A Norfolk County woman in her 80s has died of Eastern equine encephalitis. She was the first Massachusetts resident this season to be infected with the often lethal mosquito-borne illness, state public health officials announced Tuesday.
The woman, who has not been identified, was hospitalized earlier this month, and died a few days later.
Health officials said they are tracing the woman’s activity in recent weeks to determine where she may have been bitten by an infected mosquito, and will determine whether to increase warning levels and urge cancellation of night-time activities based on their findings.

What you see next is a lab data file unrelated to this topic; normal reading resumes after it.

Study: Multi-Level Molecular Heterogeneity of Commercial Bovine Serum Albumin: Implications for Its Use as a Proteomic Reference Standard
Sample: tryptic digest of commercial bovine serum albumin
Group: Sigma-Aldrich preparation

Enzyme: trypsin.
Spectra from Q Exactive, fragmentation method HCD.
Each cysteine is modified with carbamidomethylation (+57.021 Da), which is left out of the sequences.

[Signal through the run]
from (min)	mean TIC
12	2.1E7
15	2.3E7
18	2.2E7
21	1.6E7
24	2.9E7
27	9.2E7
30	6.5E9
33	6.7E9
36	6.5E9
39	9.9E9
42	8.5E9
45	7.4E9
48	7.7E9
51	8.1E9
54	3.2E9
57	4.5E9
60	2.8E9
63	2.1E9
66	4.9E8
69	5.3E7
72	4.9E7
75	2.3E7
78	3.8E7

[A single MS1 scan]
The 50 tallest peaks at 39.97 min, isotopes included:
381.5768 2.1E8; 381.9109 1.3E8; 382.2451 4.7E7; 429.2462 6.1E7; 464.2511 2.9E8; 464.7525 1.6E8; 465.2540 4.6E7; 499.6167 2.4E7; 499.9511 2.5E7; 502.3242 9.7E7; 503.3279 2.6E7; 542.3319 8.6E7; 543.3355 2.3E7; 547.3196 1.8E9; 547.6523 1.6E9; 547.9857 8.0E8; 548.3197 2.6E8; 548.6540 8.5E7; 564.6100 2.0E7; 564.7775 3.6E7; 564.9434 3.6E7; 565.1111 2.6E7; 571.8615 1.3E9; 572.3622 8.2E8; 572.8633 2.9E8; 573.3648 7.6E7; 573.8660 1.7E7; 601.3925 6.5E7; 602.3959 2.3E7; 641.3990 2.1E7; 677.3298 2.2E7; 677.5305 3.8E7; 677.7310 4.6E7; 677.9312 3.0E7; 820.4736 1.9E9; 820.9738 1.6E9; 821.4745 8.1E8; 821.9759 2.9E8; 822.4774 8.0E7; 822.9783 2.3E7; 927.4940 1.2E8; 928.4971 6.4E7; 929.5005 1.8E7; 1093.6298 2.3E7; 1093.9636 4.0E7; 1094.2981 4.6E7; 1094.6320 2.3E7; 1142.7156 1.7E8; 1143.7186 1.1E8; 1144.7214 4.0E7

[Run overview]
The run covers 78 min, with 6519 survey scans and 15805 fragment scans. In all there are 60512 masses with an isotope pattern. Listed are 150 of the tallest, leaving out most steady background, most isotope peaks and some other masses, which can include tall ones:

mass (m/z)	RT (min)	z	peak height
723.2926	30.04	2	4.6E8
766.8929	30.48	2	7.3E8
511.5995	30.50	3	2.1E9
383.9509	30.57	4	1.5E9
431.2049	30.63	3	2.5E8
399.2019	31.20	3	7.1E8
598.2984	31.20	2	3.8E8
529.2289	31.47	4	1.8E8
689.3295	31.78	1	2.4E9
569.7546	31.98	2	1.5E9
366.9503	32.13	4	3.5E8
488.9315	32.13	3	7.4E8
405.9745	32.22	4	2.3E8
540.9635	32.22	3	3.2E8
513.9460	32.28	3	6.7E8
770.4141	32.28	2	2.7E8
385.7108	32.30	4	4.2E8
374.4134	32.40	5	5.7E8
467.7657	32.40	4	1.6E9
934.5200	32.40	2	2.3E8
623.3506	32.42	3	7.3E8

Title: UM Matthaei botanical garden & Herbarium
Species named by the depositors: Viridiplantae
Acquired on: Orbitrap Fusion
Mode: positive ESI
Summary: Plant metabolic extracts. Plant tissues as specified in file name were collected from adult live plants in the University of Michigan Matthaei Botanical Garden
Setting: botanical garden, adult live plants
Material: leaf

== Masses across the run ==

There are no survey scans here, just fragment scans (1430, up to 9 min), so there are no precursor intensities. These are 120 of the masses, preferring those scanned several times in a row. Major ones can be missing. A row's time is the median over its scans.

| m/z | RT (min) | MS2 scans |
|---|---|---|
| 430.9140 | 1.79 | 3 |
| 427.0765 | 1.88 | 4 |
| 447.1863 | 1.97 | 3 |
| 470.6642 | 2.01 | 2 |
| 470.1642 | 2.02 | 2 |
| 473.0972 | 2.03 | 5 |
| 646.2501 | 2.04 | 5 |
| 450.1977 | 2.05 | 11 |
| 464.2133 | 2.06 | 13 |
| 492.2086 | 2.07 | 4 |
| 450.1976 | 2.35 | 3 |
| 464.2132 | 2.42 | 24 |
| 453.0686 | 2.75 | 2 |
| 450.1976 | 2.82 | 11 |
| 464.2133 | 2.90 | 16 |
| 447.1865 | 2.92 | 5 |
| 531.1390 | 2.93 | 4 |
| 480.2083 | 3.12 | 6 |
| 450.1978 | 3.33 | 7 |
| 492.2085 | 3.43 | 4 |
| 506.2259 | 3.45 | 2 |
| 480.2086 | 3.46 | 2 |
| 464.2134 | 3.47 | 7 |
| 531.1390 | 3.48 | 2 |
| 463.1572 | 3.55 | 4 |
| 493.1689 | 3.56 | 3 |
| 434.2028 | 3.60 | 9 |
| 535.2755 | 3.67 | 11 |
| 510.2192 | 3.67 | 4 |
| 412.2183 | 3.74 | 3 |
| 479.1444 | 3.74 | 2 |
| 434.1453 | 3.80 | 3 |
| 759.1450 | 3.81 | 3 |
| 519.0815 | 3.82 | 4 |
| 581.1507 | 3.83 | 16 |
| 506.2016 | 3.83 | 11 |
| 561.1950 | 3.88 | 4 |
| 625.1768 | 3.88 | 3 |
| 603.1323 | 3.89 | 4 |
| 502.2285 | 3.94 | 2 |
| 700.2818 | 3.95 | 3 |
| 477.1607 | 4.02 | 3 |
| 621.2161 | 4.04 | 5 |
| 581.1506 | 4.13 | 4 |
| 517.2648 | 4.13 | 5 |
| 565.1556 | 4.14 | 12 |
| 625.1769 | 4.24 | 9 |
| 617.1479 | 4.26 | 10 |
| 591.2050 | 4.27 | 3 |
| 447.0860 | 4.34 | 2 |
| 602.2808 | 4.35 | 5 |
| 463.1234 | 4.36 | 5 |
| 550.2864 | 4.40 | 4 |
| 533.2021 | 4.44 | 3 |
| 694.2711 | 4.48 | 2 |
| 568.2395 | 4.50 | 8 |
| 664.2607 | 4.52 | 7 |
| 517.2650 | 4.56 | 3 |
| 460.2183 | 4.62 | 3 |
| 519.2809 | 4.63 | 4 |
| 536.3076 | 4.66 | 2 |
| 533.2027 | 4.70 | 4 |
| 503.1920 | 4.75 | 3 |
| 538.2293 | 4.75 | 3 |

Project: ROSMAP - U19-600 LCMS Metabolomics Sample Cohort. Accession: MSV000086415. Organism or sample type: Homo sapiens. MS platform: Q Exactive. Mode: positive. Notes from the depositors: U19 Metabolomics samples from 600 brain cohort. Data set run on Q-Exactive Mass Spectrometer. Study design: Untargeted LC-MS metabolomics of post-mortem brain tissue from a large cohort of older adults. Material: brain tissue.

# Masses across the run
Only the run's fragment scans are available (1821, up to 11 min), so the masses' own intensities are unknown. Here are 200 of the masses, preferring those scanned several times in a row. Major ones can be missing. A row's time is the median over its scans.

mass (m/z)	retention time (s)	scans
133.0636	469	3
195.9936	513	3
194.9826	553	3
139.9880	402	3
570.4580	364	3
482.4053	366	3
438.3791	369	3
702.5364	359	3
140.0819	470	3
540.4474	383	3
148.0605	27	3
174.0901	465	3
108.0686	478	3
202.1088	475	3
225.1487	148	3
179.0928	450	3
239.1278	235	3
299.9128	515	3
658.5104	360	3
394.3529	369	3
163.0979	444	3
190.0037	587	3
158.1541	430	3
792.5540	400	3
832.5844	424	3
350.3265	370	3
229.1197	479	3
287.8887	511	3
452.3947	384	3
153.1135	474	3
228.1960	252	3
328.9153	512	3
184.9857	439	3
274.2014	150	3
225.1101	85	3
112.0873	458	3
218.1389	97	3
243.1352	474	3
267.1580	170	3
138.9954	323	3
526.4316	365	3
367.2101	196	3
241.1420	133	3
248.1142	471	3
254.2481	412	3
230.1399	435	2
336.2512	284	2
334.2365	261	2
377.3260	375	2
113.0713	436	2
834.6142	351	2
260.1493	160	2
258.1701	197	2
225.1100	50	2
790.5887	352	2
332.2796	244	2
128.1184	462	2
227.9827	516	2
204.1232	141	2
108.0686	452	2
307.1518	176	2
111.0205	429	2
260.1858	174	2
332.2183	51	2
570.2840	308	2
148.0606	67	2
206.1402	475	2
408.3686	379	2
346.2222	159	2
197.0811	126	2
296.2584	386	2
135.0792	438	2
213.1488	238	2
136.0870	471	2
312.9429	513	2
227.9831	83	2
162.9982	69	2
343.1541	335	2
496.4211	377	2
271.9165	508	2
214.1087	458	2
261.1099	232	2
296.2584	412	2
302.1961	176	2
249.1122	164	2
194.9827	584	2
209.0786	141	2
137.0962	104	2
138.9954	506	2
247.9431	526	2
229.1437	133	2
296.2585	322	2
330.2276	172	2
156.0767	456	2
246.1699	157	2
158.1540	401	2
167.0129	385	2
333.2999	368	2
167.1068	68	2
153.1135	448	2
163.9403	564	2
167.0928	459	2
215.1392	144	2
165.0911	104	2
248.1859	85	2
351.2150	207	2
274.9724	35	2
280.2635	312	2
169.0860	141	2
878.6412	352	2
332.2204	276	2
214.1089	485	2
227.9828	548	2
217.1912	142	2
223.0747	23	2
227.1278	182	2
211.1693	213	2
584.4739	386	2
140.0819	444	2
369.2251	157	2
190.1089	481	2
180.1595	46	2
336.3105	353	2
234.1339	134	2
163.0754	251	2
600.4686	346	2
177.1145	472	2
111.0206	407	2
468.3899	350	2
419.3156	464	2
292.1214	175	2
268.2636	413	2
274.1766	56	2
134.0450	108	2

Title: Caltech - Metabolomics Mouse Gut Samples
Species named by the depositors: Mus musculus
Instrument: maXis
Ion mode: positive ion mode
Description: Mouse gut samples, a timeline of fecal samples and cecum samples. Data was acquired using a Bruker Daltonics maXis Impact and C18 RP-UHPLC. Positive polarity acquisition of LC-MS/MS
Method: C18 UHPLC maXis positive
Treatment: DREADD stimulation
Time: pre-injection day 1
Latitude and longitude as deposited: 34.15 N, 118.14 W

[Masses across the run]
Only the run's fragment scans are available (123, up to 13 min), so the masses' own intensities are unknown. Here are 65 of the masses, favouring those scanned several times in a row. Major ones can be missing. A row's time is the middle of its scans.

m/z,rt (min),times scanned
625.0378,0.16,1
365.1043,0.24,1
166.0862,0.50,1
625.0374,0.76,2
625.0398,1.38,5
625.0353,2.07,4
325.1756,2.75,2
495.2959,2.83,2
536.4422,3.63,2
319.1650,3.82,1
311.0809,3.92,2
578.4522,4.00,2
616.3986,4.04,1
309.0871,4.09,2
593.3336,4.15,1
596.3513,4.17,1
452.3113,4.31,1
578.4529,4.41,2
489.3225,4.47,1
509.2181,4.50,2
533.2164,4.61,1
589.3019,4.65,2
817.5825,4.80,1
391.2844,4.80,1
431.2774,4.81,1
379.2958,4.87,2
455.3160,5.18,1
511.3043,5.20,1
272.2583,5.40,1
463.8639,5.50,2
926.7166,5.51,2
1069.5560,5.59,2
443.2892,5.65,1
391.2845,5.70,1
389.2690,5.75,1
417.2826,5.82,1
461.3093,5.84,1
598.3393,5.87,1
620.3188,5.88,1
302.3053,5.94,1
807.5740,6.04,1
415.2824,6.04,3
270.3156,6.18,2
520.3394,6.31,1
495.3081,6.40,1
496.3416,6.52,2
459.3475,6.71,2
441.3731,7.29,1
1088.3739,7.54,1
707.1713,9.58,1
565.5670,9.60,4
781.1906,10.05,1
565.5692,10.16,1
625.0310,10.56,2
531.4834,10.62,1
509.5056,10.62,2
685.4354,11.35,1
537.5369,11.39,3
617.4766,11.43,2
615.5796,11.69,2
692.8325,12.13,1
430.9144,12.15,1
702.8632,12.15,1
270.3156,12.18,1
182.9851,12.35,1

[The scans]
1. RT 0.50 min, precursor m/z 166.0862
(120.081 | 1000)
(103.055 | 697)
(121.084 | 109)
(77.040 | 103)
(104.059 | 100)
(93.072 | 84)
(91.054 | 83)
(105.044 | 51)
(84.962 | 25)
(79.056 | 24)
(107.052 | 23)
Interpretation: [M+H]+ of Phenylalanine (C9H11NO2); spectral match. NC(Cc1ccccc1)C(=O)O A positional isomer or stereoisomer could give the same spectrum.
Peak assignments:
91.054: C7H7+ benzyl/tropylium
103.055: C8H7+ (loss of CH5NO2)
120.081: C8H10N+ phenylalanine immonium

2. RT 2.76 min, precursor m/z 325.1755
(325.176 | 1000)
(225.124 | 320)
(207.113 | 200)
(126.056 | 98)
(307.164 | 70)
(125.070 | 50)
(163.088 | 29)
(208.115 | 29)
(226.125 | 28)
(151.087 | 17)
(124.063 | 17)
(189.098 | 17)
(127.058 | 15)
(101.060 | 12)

“We are right in the middle of peak transmission for EEE,” said Dr. Catherine Brown, state public health veterinarian. “Given the activity we have seen over the last decade for EEE, I am afraid this is the type of thing we are going to see happen.”
Eastern equine has been detected in Massachusetts since the 1930s and was once considered rare, with isolated cases occuring years apart. But infections have increased in recent years, and last season, with seven people infected, was unprecedented. Three of those infected last year died.